Fort McCoy News April 8, 2016

Rail capabilities support multiple efforts

STORY & PHOTOS BY SCOTT T. STURKOL
Public Affairs Staff

Rail operations have increased at Fort McCoy in 2016. Dozens of railcars already have been loaded with Army assets for shipment to multiple stateside and overseas operations, said Installation Transportation Officer David. J. Eckland with the Logistics Readiness Center (LRC) Transportation Division.

Two rail shipments totaling 137 railcars were completed in March. The equipment was sent to overseas contingency operations. Two smaller shipments were planned for early April to support an overseas exercise and a National Training Center rotation.

Photo: Members of Fort McCoy rail crew with Accent Controls Inc. move railcars into place at the installation rail yard in March.
Members of the Fort McCoy rail crew with Accent Controls Inc. move
railcars into place at the installation rail yard in March.

"Over the last two years, we've seen the training mission with rail operations support start to pick up again," Eckland said. "We had active-duty armored units coming out of Fort Riley (Kan.) to deploy here by rail and then redeploy. But that was two movements a year. This year is certainly much busier."

The railhead at Fort McCoy has nearly 7 1/2 miles of track. Eckland said the installation's outload capabilities play a role in being an option of choice for many units that are deploying equipment.

"In terms of power projection, Fort McCoy is very important," Eckland said. "We can deploy anything the Army has by rail, or by air through utilization of (nearby) Volk Field, by inland river barge out of Brownsville (Minn.), or by commercial truck.

"Our rail capability is a key portion of this strategic relevance," Eckland said.

A team of four contract employees — team chief, a conductor, and two engineers — who keep the rail mission and readiness on track. The Fort McCoy rail crew is with Accent Controls Inc. (ACI). The team supports the management and operation of one diesel electric, 120-ton locomotive.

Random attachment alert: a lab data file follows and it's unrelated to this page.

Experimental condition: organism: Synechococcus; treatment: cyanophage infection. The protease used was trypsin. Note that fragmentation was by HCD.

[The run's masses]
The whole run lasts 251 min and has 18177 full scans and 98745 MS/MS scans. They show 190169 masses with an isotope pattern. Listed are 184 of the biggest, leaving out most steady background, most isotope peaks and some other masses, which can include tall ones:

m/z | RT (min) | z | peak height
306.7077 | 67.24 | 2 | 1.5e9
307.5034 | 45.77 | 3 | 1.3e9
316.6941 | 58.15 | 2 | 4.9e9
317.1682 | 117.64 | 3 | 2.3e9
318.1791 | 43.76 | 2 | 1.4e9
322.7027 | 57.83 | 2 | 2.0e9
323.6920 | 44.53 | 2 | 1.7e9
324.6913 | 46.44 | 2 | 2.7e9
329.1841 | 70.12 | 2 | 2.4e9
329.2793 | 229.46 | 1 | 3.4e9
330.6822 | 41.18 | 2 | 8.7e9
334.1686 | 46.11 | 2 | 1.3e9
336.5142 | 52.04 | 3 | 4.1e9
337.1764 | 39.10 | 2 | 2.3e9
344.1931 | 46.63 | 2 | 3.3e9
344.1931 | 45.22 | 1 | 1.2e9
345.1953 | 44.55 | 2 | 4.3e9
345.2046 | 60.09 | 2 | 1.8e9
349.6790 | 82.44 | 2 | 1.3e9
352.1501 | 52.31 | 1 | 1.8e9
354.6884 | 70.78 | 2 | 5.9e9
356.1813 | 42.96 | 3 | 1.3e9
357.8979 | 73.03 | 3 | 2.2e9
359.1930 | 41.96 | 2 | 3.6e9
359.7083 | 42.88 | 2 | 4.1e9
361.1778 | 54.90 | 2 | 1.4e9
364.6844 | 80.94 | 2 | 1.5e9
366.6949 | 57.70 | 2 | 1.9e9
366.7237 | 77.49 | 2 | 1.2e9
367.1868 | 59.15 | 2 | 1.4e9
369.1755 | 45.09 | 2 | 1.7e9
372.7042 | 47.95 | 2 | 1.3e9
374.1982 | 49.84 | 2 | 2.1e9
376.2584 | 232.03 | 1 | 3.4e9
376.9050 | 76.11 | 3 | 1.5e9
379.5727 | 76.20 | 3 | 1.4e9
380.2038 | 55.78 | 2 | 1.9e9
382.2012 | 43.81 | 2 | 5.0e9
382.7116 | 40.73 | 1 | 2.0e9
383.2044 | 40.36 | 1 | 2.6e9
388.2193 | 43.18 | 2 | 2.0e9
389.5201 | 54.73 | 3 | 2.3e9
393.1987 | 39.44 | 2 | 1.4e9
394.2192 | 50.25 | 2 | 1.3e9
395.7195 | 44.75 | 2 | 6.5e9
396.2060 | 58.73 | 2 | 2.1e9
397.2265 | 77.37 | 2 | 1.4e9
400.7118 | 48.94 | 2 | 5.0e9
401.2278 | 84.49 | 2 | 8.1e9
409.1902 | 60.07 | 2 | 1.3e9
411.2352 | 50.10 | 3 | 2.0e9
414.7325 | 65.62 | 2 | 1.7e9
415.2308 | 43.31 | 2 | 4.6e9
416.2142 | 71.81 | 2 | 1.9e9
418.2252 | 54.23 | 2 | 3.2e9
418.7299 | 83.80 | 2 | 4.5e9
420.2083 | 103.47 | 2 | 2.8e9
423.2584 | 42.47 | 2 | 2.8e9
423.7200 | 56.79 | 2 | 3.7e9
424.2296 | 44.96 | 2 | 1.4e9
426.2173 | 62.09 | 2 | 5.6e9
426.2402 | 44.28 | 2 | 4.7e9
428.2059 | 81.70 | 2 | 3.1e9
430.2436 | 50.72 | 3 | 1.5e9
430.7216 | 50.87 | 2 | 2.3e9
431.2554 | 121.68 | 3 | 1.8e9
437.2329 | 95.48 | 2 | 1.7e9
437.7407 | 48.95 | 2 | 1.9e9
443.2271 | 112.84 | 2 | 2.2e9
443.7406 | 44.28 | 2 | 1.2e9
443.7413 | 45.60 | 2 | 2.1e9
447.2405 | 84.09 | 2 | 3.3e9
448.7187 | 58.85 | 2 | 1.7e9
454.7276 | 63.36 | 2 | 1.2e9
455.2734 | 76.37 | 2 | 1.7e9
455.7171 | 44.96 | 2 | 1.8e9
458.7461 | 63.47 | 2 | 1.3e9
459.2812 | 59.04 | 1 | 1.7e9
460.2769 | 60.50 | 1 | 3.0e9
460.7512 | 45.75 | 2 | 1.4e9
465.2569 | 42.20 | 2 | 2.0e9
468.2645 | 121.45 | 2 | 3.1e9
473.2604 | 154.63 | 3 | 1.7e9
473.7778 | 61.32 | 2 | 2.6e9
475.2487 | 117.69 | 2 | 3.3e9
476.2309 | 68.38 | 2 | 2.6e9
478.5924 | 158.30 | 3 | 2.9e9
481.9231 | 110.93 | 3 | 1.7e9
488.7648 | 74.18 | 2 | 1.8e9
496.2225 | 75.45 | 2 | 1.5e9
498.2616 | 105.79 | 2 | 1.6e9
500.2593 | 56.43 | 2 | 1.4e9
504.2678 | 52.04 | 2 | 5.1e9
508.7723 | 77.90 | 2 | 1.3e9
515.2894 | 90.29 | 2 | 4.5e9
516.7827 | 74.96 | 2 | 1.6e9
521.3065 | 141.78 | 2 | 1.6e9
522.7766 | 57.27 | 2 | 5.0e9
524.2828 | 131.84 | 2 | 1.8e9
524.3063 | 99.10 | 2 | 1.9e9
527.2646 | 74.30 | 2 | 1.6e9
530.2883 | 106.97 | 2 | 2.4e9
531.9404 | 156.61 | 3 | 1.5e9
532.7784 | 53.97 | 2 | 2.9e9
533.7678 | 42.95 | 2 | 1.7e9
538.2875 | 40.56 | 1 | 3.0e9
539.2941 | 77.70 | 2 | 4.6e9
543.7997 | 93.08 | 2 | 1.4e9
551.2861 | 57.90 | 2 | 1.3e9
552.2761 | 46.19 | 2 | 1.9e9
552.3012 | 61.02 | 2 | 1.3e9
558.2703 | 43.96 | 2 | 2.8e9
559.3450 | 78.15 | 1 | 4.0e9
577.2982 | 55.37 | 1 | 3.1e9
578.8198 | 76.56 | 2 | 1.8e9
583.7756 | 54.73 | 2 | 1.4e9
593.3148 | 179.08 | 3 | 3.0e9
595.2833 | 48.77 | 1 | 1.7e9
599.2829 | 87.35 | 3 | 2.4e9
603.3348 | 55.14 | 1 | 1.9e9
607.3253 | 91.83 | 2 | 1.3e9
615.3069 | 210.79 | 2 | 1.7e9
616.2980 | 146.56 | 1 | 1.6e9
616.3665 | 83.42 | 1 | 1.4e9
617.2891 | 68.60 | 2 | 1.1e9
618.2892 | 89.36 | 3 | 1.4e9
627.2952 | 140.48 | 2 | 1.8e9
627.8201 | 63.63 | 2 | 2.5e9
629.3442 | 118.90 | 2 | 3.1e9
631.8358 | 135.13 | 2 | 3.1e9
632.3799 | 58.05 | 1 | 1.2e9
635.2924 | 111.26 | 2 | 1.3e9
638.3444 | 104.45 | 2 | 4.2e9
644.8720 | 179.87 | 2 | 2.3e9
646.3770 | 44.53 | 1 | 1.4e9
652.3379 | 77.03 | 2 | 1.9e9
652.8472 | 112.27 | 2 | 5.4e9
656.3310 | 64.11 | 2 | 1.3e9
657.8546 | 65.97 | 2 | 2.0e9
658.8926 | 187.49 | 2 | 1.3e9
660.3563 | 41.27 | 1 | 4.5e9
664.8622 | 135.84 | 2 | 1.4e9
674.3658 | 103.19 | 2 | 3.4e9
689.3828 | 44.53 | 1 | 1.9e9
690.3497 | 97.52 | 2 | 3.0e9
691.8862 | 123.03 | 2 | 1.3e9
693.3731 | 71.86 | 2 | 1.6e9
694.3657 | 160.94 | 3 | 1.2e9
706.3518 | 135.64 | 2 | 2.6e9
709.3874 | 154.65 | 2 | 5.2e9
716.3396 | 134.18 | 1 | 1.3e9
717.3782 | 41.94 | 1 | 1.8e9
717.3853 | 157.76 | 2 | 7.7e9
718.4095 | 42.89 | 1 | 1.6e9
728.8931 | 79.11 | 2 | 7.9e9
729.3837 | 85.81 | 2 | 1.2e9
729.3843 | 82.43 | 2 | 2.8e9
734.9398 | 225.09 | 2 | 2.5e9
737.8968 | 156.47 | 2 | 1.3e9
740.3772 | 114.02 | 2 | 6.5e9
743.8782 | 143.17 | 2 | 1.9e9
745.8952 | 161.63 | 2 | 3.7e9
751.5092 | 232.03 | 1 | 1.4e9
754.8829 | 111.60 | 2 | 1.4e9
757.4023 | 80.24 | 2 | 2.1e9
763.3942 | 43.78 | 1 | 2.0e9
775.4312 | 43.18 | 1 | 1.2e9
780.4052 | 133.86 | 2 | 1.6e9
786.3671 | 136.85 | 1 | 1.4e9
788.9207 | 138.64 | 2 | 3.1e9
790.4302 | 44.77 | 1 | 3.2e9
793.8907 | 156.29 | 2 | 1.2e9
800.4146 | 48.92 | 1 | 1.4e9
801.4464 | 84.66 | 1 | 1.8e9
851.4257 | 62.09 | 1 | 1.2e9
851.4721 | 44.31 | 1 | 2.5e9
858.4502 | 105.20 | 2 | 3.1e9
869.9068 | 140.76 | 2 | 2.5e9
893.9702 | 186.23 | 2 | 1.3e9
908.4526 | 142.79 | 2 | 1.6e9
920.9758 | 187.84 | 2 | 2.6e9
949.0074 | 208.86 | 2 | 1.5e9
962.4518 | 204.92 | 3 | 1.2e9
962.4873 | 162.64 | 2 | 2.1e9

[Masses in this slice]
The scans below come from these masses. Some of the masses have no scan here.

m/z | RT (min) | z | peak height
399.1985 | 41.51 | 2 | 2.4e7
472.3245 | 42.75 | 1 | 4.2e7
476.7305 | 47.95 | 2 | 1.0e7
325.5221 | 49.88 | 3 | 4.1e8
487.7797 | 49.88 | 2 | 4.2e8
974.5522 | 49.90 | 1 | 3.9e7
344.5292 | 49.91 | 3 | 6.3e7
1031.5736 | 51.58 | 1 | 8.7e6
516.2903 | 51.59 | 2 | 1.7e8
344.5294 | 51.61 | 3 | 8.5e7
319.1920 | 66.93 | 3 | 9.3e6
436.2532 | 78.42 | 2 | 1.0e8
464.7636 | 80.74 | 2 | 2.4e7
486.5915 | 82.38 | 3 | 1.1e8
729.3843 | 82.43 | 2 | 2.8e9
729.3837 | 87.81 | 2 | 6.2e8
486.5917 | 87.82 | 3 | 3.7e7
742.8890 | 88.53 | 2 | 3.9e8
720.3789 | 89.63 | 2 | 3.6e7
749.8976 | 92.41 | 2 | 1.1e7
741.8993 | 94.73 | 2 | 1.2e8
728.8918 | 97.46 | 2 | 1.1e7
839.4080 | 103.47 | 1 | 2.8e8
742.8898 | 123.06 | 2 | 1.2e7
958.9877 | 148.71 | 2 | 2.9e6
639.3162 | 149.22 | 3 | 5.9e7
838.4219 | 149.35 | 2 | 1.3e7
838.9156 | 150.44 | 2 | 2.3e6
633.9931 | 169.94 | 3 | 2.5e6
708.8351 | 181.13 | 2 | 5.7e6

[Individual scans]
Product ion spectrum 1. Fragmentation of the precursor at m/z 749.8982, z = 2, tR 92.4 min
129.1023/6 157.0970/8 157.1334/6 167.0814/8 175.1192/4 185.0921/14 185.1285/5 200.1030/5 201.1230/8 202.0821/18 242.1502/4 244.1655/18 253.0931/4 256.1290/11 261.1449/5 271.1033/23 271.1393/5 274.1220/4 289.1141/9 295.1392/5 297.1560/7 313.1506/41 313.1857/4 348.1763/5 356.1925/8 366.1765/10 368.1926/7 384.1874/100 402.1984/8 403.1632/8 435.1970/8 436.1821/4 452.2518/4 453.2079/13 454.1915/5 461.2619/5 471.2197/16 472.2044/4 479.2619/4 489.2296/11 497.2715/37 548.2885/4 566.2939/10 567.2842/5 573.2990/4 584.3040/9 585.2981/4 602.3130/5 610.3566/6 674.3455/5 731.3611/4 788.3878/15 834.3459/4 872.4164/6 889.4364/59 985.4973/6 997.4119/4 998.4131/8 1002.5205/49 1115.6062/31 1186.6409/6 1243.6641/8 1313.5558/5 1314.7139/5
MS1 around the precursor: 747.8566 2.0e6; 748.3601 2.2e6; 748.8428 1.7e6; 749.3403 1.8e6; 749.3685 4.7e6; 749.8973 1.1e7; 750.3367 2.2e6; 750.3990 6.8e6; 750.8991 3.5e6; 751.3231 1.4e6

"Our team is the operator of the Fort McCoy locomotive, but we also complete weekly preventative maintenance checks and services (PMCS) to ensure it is always ready for use," said ACI Transportation Supervisor Chris Brown.

"Without a rail crew and the locomotive, we would not have the ability to move rail cars in support of these missions," Eckland said.

"This would require us to contract a civilian rail company to perform locomotive operations, which would greatly increase costs. Sustaining a rail crew and locomotive provides Fort McCoy with a capability that only 10 other installations have within the continental United States."

Photo: Railcars loaded with Army equipment await movement on Fort McCoy’s cantonment area.
Railcars loaded with Army equipment await movement on Fort McCoy's cantonment area.

LRC Transportation Division Unit Movement Coordinator Joan Huber has led the effort to coordinate the 2016 rail shipments. She communicates with the units on the modes of transportation and the installations ability to support each, including use of rail capability as a cost-effective shipment method for large-volume moves, Eckland said.

Brown said the rail crew receives documentation from Huber and the Unit Movement Section that provides detailed instructions on where the railcars need to be. "Then we'll carry on with the work that needs to be done," he said.

In addition to the rail lines, the Transportation Division's new Container Loading Facility, building 2100, has had increased usage during the rail movements.

"Building 2100 is a great asset," Eckland said. "It's a success story and a great capability to have as it's a building designed primarily for us to use for container operations."

During the first three months of 2016, Eckland said more than 120 containers were processed through the facility.

"All of those containers were going to the U.S. Central Command area of responsibility," he said.

More rail movements are planned as the year progresses.

"We have another unit that will be supporting overseas operations — an engineer unit from Iowa will conduct a rail operation during the last week of May," Eckland said. "There also are other engineer units that have been identified later in the year that will use Fort McCoy to deploy their equipment."

Improvements to the rail infrastructure at Fort McCoy also are planned, Eckland said. The Directorate of Public Works (DPW) will coordinate the work, which includes establishing a loading/unloading area that allows heavy, tracked vehicles direct access to the installation tank trail.

"That will provide heavy armor units the capability to move to and from the training areas a lot easier," Eckland said. "We also will be updating all the rail crossings on post with new concrete rail crossings. Then, over the course of the next five years … DPW is working on replacing a majority of the railroad ties. And, (it) also will upgrade most of our tracks to a heavier gauge to allow for heavier loads."

For more information about Fort McCoy's rail operations, call 608-388-3966.